In a 500 ml three-neck round bottom flask, 250 ml of castor oil and 75 ml of sulfuric acid were charged and the whole were stirred for 24 h at room temperature. At the end of reaction, the reaction was cooled to room temperature and then, ethyl acetate (50 mL) was added to the reaction mixture with stirrer for 30 min, followed by filtration to separate the precipitate from the mixture medium. The precipitate obtained was purified by column chromatography (silicagel, petroleum ether/ethyl acetate (100/1, v/v) as eluent) to give sulfonated castor oil (SC). Then the (SC) dissolved in distilled water and neutralized with ammonium solution to give ammonium sulfonated castor oil (ASC) [21] [22] [23] [24] .

2.2.2. Preparing the Metal Specimen for Test

A standard strip of carbon steel alloy (C1010) is shown in Figure 1 with dimensions of 3 cm long, 1.24 cm wide and 0.14 cm thick. The total area of immersed strip is 8.45 cm2. Carbon steel strips were used to evaluate the prepared compounds as corrosion inhibitors. The faces of each specimen were grinded and polished

Figure 1. The carbon steel alloy.

by emery cloth paper to 400 micron. Then specimens degreased with acetone, and are washed with distilled water and ethanol. Hot air were used to dry the sample and stored in a desiccators containing silica gel during the period in between polishing and Tafel measurements. The composition of these alloys was illustrated in Table 1.

2.2.3. Preparing the Corrosive Environments

In present study, we use formation water from Iraqi southern oil Company as corrosive environment. The compositional analyses of formation waters carried out in south oil company―Basrah, as shown in Table 2 and Table 3.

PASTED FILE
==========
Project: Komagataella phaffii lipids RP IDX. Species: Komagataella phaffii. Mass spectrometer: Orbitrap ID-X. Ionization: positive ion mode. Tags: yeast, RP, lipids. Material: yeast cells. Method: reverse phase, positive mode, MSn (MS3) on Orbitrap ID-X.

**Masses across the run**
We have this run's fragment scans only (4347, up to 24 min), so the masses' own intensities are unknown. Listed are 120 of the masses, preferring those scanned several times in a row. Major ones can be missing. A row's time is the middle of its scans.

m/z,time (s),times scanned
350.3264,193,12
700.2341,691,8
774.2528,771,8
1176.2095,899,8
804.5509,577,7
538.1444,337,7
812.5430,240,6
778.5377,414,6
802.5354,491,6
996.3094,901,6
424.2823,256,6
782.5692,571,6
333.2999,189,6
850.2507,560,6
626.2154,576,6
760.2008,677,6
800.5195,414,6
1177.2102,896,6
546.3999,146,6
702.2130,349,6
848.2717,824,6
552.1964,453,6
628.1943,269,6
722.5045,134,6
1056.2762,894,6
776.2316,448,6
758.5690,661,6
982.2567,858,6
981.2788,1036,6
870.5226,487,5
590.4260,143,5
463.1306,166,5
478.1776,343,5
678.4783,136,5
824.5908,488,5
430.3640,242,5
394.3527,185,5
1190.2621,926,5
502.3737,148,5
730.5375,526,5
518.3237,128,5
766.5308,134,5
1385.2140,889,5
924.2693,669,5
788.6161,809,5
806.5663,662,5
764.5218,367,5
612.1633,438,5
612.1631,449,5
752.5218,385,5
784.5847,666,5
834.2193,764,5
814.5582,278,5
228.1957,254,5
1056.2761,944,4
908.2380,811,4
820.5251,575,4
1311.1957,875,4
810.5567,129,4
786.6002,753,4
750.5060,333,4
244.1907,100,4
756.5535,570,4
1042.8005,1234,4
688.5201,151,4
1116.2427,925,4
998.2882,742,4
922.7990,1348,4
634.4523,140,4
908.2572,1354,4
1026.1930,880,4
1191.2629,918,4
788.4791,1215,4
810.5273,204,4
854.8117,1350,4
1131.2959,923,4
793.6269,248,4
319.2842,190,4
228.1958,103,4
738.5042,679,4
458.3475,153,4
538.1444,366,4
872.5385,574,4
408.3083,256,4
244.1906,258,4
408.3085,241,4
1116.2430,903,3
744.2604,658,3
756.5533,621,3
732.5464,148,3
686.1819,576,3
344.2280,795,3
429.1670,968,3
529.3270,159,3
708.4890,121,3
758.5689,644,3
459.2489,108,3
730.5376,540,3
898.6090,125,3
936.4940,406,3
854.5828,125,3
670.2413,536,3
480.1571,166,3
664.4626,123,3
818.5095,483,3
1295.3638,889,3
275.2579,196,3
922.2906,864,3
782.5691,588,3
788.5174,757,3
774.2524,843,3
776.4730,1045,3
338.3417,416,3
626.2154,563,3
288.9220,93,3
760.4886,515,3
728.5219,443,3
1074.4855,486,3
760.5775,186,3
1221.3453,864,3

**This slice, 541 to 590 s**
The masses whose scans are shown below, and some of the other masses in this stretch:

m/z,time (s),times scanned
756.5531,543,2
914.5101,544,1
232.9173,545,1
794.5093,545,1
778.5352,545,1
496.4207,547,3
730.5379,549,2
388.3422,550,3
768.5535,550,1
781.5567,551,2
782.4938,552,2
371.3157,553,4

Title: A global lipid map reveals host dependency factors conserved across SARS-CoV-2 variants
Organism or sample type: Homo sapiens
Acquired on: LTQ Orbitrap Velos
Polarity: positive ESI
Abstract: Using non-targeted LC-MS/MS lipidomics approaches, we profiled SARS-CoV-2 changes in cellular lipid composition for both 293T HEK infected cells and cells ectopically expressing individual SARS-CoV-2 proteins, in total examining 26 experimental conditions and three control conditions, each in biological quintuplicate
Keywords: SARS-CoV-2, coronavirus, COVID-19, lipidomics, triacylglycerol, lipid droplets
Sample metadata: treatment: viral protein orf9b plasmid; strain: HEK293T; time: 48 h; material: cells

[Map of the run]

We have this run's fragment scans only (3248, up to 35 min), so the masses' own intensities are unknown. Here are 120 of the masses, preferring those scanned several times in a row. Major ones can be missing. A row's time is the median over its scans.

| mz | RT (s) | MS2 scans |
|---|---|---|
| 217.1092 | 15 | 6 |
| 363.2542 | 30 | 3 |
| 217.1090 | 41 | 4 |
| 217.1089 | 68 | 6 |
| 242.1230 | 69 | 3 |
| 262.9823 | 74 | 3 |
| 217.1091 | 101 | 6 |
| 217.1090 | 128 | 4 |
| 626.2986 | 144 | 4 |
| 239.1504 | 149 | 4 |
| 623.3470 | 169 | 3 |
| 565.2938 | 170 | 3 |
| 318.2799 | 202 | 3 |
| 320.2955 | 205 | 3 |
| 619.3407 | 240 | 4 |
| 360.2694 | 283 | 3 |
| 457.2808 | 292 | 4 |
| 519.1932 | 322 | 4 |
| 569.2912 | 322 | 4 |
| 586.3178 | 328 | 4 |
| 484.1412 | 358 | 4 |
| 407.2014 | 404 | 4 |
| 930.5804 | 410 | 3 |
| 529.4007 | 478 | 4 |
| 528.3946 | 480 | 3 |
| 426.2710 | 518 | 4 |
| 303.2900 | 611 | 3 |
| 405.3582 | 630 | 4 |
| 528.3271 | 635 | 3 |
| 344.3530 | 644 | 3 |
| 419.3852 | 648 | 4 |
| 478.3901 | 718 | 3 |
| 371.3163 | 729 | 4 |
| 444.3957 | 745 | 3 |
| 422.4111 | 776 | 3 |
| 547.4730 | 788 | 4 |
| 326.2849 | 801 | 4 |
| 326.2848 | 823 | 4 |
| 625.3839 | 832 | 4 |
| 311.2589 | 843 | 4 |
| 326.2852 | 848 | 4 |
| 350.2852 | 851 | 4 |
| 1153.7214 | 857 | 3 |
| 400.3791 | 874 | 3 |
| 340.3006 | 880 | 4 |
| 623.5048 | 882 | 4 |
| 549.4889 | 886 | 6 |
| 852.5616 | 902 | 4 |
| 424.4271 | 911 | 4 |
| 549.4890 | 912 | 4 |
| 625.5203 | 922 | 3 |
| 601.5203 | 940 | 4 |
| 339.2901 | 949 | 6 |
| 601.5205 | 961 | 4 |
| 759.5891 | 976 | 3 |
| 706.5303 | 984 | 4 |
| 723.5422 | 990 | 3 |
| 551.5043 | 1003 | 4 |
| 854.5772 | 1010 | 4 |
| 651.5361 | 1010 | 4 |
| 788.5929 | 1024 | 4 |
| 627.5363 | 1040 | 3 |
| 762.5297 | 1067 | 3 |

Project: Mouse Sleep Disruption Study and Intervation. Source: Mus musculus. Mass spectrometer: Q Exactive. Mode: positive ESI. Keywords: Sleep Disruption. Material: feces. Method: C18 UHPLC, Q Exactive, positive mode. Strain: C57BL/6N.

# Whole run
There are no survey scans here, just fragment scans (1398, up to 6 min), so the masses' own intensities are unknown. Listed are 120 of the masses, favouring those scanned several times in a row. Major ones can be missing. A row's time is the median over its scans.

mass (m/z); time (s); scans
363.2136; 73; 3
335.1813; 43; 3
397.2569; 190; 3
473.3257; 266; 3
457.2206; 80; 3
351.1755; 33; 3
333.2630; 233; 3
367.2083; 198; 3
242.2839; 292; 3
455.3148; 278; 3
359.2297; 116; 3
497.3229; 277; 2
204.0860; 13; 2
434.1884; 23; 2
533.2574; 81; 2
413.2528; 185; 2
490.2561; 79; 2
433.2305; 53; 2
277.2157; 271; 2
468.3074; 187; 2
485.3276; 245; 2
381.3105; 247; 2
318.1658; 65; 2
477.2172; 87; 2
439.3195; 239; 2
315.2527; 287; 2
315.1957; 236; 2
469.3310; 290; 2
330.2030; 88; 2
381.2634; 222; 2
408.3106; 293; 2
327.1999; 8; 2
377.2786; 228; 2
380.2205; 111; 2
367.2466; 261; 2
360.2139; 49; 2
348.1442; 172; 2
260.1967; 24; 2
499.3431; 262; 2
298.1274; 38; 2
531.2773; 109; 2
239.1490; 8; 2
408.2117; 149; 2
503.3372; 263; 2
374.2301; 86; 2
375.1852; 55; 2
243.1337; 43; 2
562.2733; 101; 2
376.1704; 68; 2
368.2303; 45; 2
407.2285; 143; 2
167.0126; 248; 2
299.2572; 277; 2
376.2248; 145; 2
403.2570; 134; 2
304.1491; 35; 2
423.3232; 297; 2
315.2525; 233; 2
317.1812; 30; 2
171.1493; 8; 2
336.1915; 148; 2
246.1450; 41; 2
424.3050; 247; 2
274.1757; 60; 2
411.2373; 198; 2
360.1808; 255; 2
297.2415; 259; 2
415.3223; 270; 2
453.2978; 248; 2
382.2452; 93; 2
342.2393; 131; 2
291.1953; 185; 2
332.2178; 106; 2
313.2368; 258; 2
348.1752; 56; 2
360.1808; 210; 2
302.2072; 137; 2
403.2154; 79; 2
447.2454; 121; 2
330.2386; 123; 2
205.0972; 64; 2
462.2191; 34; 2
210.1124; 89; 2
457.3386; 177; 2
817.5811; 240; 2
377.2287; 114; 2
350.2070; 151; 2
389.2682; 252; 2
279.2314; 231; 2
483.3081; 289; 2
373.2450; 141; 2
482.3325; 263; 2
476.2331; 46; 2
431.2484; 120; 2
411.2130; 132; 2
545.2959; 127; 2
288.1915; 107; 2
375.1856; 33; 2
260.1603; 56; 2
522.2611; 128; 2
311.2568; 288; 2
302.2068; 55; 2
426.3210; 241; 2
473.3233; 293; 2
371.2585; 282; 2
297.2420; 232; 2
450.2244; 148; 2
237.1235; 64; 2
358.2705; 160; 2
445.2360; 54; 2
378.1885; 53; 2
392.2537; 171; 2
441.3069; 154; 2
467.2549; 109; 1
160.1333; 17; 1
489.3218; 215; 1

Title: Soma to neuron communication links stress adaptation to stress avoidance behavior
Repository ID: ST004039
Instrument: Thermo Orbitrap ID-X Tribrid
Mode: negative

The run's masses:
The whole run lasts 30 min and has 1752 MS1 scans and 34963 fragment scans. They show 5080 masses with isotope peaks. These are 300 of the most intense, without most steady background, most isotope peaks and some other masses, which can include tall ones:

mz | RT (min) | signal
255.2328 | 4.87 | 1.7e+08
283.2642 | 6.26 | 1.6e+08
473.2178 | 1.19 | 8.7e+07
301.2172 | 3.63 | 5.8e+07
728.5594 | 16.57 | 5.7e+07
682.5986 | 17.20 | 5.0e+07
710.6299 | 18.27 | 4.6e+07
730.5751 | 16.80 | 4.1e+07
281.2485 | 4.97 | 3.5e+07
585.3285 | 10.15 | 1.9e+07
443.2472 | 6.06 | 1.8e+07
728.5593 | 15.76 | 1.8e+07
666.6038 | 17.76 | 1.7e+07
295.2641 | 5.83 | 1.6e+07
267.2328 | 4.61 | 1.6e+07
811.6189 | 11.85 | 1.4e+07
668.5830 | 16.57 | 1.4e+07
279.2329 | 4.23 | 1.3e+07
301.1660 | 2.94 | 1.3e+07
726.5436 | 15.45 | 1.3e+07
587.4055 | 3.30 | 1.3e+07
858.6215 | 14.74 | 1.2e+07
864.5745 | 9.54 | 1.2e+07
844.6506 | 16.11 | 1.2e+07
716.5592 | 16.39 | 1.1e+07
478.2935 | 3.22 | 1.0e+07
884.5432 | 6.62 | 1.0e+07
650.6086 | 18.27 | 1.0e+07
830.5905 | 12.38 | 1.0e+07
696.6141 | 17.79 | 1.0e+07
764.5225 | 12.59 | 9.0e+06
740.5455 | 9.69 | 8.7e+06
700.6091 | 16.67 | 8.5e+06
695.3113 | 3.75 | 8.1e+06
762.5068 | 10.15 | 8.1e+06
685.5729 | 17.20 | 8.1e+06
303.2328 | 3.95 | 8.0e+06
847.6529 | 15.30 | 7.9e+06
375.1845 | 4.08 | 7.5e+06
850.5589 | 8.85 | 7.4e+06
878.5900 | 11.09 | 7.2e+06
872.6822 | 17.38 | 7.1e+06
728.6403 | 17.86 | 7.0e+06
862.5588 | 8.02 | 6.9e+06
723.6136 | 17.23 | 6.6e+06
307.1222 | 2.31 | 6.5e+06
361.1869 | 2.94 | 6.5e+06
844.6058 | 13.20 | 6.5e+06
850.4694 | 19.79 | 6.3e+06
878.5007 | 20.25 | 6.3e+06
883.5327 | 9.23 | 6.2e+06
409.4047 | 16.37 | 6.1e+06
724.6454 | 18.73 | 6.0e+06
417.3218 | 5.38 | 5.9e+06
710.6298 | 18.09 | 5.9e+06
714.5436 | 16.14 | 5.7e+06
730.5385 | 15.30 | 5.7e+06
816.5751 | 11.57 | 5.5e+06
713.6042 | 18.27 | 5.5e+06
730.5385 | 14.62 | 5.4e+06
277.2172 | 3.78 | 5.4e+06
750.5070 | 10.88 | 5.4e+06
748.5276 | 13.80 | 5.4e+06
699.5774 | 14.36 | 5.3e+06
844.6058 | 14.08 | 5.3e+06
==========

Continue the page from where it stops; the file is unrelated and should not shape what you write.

3. Result and Discussion

3.1. Characterization of the Ammonium Sulfonated Castor Oil

The new compounds were characterized, by FTIR Spectroscopy―technique, as a viscous solution by using sodium chloride disc. Spectra [25] [26] are shown in Figure 2 and Figure 3. From IR Spectrum, the SO3 group and N-H group don’t give absorption in Figure 2, but they gave absorption in Figure 3 as showed in Table 4.

3.2. Evaluation of Ammonium Sulfonated Castor Oil as Corrosion Inhibiter

A potentiostat was used to measure current density vs electric potential in order to calculate the corrosion rates. The electrochemical results obtained from polarization experiments through “Tafel plots” performed in corrosive environment (formation water) in the absence and presence of different specified concentration of (ASC) (from 5 ppm to 30 ppm) are showed in Figure 4, Figure 5 and Table 5 at constant temperature 26˚C. The Corrosion rate (CR) was measured in (mm/y) units, and to convert corrosion rate (CR) from (mmy) to (mpy), Equation (1) were used [27] :


Table 1. Chemical composition of carbon steel alloy.

Table 2. Analysis for the formation water.

Table 3. Ions concentration (ppm) in formation water.

Figure 2. IR Spectra of caster oil.

Figure 3. IR spectra of ammonium sulfonated caster oil (ASC).

Table 4. Explain IR spectra for both caster oil and ammonium sulfonated caster oil.

Tafel plots employed for rapid evaluation inhibitors in order to determine their effectiveness on the corrosion rates of carbon steel. From Table 5 and Figure 5, the prepared compound (ASC) showed high inhibition efficiency for corrosion

Figure 4. Tafel plot of formation water without inhibitor.

Figure 5. Tafel plot with optimum value 25 ppm of inhibiter (ASC).

Table 5. Corrosion inhibiter for compound (ASC) at constant temperatur (25˚C).